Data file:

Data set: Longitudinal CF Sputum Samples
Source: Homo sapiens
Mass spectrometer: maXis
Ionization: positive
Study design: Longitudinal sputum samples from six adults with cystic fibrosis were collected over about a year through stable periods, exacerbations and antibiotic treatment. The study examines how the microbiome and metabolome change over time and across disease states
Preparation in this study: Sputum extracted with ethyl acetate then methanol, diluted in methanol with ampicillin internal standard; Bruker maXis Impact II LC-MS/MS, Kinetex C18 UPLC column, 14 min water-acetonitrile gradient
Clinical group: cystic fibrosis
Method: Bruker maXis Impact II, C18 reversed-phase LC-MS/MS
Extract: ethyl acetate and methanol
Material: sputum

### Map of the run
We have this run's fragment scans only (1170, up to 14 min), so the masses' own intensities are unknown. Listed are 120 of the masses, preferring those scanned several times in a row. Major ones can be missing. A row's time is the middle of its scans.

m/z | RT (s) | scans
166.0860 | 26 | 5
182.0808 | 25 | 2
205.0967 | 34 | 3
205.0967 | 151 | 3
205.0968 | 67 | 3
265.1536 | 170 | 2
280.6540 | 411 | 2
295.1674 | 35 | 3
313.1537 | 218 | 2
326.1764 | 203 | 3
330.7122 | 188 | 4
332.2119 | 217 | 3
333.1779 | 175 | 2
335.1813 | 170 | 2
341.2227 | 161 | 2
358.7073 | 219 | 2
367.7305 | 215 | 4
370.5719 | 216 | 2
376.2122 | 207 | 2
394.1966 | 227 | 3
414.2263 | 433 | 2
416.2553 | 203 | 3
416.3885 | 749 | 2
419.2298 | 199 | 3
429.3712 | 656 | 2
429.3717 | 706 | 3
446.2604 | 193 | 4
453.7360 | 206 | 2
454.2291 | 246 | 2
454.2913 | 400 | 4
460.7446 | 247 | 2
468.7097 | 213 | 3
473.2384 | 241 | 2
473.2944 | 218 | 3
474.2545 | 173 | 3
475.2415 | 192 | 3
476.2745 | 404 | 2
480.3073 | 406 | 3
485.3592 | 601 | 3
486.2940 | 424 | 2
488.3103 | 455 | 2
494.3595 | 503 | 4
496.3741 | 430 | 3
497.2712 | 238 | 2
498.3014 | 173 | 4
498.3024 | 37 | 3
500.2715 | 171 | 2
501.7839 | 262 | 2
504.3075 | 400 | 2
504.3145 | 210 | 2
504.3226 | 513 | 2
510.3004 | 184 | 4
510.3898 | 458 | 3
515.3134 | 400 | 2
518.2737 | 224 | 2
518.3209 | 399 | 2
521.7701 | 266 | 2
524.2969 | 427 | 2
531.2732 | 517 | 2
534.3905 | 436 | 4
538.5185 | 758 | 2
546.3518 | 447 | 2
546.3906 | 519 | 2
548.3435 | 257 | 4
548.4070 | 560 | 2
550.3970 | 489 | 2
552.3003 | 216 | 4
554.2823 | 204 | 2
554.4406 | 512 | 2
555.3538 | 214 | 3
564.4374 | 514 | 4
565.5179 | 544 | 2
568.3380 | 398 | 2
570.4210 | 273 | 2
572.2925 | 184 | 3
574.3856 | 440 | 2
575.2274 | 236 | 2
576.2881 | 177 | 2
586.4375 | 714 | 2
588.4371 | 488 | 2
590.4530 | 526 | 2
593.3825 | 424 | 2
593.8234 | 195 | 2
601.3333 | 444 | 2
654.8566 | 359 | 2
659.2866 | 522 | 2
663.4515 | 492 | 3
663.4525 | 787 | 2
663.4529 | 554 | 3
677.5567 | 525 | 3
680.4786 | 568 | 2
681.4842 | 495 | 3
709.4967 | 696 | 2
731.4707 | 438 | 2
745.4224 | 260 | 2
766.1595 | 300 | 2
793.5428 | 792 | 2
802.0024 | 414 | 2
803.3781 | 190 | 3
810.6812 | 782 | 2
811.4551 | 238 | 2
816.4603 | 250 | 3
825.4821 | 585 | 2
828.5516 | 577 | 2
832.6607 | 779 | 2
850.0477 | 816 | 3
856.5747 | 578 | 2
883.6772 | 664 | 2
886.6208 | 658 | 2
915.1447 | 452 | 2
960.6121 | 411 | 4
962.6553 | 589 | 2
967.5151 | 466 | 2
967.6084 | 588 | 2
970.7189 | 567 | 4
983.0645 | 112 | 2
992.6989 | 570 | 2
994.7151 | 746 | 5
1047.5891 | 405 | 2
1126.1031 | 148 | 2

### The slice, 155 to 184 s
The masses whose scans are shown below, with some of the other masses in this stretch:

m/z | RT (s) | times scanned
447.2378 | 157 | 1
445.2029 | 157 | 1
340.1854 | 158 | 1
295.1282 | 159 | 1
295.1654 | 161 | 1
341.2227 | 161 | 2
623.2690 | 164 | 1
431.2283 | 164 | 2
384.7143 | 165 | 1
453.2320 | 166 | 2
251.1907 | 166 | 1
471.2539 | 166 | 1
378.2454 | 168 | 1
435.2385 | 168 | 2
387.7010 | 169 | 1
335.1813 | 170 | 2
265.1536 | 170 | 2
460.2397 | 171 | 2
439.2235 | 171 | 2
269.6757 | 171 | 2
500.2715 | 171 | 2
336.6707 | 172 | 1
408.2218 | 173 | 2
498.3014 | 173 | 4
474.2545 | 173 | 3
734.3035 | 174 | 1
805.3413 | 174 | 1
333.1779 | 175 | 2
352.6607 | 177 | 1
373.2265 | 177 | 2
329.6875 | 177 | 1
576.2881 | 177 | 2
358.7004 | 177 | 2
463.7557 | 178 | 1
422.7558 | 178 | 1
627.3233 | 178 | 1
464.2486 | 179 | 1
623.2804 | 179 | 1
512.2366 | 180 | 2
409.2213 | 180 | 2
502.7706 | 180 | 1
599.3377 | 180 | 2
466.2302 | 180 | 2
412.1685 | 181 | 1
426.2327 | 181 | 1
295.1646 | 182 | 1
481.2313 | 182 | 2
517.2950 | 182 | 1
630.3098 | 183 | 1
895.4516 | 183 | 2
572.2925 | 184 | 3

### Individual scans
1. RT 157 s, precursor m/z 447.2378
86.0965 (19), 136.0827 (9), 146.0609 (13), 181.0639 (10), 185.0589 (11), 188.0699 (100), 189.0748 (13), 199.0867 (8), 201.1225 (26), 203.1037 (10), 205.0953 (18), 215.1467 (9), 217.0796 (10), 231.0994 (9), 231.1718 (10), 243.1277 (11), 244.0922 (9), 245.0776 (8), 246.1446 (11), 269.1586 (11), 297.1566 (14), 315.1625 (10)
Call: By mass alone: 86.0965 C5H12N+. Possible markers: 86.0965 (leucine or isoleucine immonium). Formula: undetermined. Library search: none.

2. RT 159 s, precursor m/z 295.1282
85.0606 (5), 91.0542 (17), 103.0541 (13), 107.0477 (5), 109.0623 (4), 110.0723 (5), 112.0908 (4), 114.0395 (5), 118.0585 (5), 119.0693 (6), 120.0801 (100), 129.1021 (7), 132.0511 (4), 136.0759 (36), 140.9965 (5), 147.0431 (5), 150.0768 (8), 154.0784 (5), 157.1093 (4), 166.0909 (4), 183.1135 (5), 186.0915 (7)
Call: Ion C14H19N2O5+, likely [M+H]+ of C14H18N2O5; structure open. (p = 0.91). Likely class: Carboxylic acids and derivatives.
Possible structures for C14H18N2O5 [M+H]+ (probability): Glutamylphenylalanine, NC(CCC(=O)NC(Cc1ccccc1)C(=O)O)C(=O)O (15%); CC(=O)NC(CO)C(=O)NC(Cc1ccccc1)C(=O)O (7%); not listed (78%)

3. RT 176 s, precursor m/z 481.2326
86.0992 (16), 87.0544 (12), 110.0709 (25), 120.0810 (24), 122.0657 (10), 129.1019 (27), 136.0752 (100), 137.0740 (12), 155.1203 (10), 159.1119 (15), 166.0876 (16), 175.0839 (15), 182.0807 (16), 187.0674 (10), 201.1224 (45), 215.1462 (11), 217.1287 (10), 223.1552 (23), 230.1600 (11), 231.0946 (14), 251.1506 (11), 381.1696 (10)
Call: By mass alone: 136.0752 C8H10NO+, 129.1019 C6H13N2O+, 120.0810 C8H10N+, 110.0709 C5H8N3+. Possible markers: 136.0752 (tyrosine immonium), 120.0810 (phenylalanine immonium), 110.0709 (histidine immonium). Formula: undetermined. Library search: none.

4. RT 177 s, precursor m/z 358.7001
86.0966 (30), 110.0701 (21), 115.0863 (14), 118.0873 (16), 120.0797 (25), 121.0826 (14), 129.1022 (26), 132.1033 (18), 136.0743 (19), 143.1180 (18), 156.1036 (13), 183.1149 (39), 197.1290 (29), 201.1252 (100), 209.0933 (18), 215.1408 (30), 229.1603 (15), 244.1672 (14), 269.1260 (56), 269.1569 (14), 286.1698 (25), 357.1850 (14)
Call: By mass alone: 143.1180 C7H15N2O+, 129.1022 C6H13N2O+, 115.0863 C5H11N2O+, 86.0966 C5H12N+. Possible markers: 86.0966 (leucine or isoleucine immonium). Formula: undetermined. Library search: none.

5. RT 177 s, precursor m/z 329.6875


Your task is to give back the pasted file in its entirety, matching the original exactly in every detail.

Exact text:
Data set: Longitudinal CF Sputum Samples
Source: Homo sapiens
Mass spectrometer: maXis
Ionization: positive
Study design: Longitudinal sputum samples from six adults with cystic fibrosis were collected over about a year through stable periods, exacerbations and antibiotic treatment. The study examines how the microbiome and metabolome change over time and across disease states
Preparation in this study: Sputum extracted with ethyl acetate then methanol, diluted in methanol with ampicillin internal standard; Bruker maXis Impact II LC-MS/MS, Kinetex C18 UPLC column, 14 min water-acetonitrile gradient
Clinical group: cystic fibrosis
Method: Bruker maXis Impact II, C18 reversed-phase LC-MS/MS
Extract: ethyl acetate and methanol
Material: sputum

### Map of the run
We have this run's fragment scans only (1170, up to 14 min), so the masses' own intensities are unknown. Listed are 120 of the masses, preferring those scanned several times in a row. Major ones can be missing. A row's time is the middle of its scans.

m/z | RT (s) | scans
166.0860 | 26 | 5
182.0808 | 25 | 2
205.0967 | 34 | 3
205.0967 | 151 | 3
205.0968 | 67 | 3
265.1536 | 170 | 2
280.6540 | 411 | 2
295.1674 | 35 | 3
313.1537 | 218 | 2
326.1764 | 203 | 3
330.7122 | 188 | 4
332.2119 | 217 | 3
333.1779 | 175 | 2
335.1813 | 170 | 2
341.2227 | 161 | 2
358.7073 | 219 | 2
367.7305 | 215 | 4
370.5719 | 216 | 2
376.2122 | 207 | 2
394.1966 | 227 | 3
414.2263 | 433 | 2
416.2553 | 203 | 3
416.3885 | 749 | 2
419.2298 | 199 | 3
429.3712 | 656 | 2
429.3717 | 706 | 3
446.2604 | 193 | 4
453.7360 | 206 | 2
454.2291 | 246 | 2
454.2913 | 400 | 4
460.7446 | 247 | 2
468.7097 | 213 | 3
473.2384 | 241 | 2
473.2944 | 218 | 3
474.2545 | 173 | 3
475.2415 | 192 | 3
476.2745 | 404 | 2
480.3073 | 406 | 3
485.3592 | 601 | 3
486.2940 | 424 | 2
488.3103 | 455 | 2
494.3595 | 503 | 4
496.3741 | 430 | 3
497.2712 | 238 | 2
498.3014 | 173 | 4
498.3024 | 37 | 3
500.2715 | 171 | 2
501.7839 | 262 | 2
504.3075 | 400 | 2
504.3145 | 210 | 2
504.3226 | 513 | 2
510.3004 | 184 | 4
510.3898 | 458 | 3
515.3134 | 400 | 2
518.2737 | 224 | 2
518.3209 | 399 | 2
521.7701 | 266 | 2
524.2969 | 427 | 2
531.2732 | 517 | 2
534.3905 | 436 | 4
538.5185 | 758 | 2
546.3518 | 447 | 2
546.3906 | 519 | 2
548.3435 | 257 | 4
548.4070 | 560 | 2
550.3970 | 489 | 2
552.3003 | 216 | 4
554.2823 | 204 | 2
554.4406 | 512 | 2
555.3538 | 214 | 3
564.4374 | 514 | 4
565.5179 | 544 | 2
568.3380 | 398 | 2
570.4210 | 273 | 2
572.2925 | 184 | 3
574.3856 | 440 | 2
575.2274 | 236 | 2
576.2881 | 177 | 2
586.4375 | 714 | 2
588.4371 | 488 | 2
590.4530 | 526 | 2
593.3825 | 424 | 2
593.8234 | 195 | 2
601.3333 | 444 | 2
654.8566 | 359 | 2
659.2866 | 522 | 2
663.4515 | 492 | 3
663.4525 | 787 | 2
663.4529 | 554 | 3
677.5567 | 525 | 3
680.4786 | 568 | 2
681.4842 | 495 | 3
709.4967 | 696 | 2
731.4707 | 438 | 2
745.4224 | 260 | 2
766.1595 | 300 | 2
793.5428 | 792 | 2
802.0024 | 414 | 2
803.3781 | 190 | 3
810.6812 | 782 | 2
811.4551 | 238 | 2
816.4603 | 250 | 3
825.4821 | 585 | 2
828.5516 | 577 | 2
832.6607 | 779 | 2
850.0477 | 816 | 3
856.5747 | 578 | 2
883.6772 | 664 | 2
886.6208 | 658 | 2
915.1447 | 452 | 2
960.6121 | 411 | 4
962.6553 | 589 | 2
967.5151 | 466 | 2
967.6084 | 588 | 2
970.7189 | 567 | 4
983.0645 | 112 | 2
992.6989 | 570 | 2
994.7151 | 746 | 5
1047.5891 | 405 | 2
1126.1031 | 148 | 2

### The slice, 155 to 184 s
The masses whose scans are shown below, with some of the other masses in this stretch:

m/z | RT (s) | times scanned
447.2378 | 157 | 1
445.2029 | 157 | 1
340.1854 | 158 | 1
295.1282 | 159 | 1
295.1654 | 161 | 1
341.2227 | 161 | 2
623.2690 | 164 | 1
431.2283 | 164 | 2
384.7143 | 165 | 1
453.2320 | 166 | 2
251.1907 | 166 | 1
471.2539 | 166 | 1
378.2454 | 168 | 1
435.2385 | 168 | 2
387.7010 | 169 | 1
335.1813 | 170 | 2
265.1536 | 170 | 2
460.2397 | 171 | 2
439.2235 | 171 | 2
269.6757 | 171 | 2
500.2715 | 171 | 2
336.6707 | 172 | 1
408.2218 | 173 | 2
498.3014 | 173 | 4
474.2545 | 173 | 3
734.3035 | 174 | 1
805.3413 | 174 | 1
333.1779 | 175 | 2
352.6607 | 177 | 1
373.2265 | 177 | 2
329.6875 | 177 | 1
576.2881 | 177 | 2
358.7004 | 177 | 2
463.7557 | 178 | 1
422.7558 | 178 | 1
627.3233 | 178 | 1
464.2486 | 179 | 1
623.2804 | 179 | 1
512.2366 | 180 | 2
409.2213 | 180 | 2
502.7706 | 180 | 1
599.3377 | 180 | 2
466.2302 | 180 | 2
412.1685 | 181 | 1
426.2327 | 181 | 1
295.1646 | 182 | 1
481.2313 | 182 | 2
517.2950 | 182 | 1
630.3098 | 183 | 1
895.4516 | 183 | 2
572.2925 | 184 | 3

### Individual scans
1. RT 157 s, precursor m/z 447.2378
86.0965 (19), 136.0827 (9), 146.0609 (13), 181.0639 (10), 185.0589 (11), 188.0699 (100), 189.0748 (13), 199.0867 (8), 201.1225 (26), 203.1037 (10), 205.0953 (18), 215.1467 (9), 217.0796 (10), 231.0994 (9), 231.1718 (10), 243.1277 (11), 244.0922 (9), 245.0776 (8), 246.1446 (11), 269.1586 (11), 297.1566 (14), 315.1625 (10)
Call: By mass alone: 86.0965 C5H12N+. Possible markers: 86.0965 (leucine or isoleucine immonium). Formula: undetermined. Library search: none.

2. RT 159 s, precursor m/z 295.1282
85.0606 (5), 91.0542 (17), 103.0541 (13), 107.0477 (5), 109.0623 (4), 110.0723 (5), 112.0908 (4), 114.0395 (5), 118.0585 (5), 119.0693 (6), 120.0801 (100), 129.1021 (7), 132.0511 (4), 136.0759 (36), 140.9965 (5), 147.0431 (5), 150.0768 (8), 154.0784 (5), 157.1093 (4), 166.0909 (4), 183.1135 (5), 186.0915 (7)
Call: Ion C14H19N2O5+, likely [M+H]+ of C14H18N2O5; structure open. (p = 0.91). Likely class: Carboxylic acids and derivatives.
Possible structures for C14H18N2O5 [M+H]+ (probability): Glutamylphenylalanine, NC(CCC(=O)NC(Cc1ccccc1)C(=O)O)C(=O)O (15%); CC(=O)NC(CO)C(=O)NC(Cc1ccccc1)C(=O)O (7%); not listed (78%)

3. RT 176 s, precursor m/z 481.2326
86.0992 (16), 87.0544 (12), 110.0709 (25), 120.0810 (24), 122.0657 (10), 129.1019 (27), 136.0752 (100), 137.0740 (12), 155.1203 (10), 159.1119 (15), 166.0876 (16), 175.0839 (15), 182.0807 (16), 187.0674 (10), 201.1224 (45), 215.1462 (11), 217.1287 (10), 223.1552 (23), 230.1600 (11), 231.0946 (14), 251.1506 (11), 381.1696 (10)
Call: By mass alone: 136.0752 C8H10NO+, 129.1019 C6H13N2O+, 120.0810 C8H10N+, 110.0709 C5H8N3+. Possible markers: 136.0752 (tyrosine immonium), 120.0810 (phenylalanine immonium), 110.0709 (histidine immonium). Formula: undetermined. Library search: none.

4. RT 177 s, precursor m/z 358.7001
86.0966 (30), 110.0701 (21), 115.0863 (14), 118.0873 (16), 120.0797 (25), 121.0826 (14), 129.1022 (26), 132.1033 (18), 136.0743 (19), 143.1180 (18), 156.1036 (13), 183.1149 (39), 197.1290 (29), 201.1252 (100), 209.0933 (18), 215.1408 (30), 229.1603 (15), 244.1672 (14), 269.1260 (56), 269.1569 (14), 286.1698 (25), 357.1850 (14)
Call: By mass alone: 143.1180 C7H15N2O+, 129.1022 C6H13N2O+, 115.0863 C5H11N2O+, 86.0966 C5H12N+. Possible markers: 86.0966 (leucine or isoleucine immonium). Formula: undetermined. Library search: none.

5. RT 177 s, precursor m/z 329.6875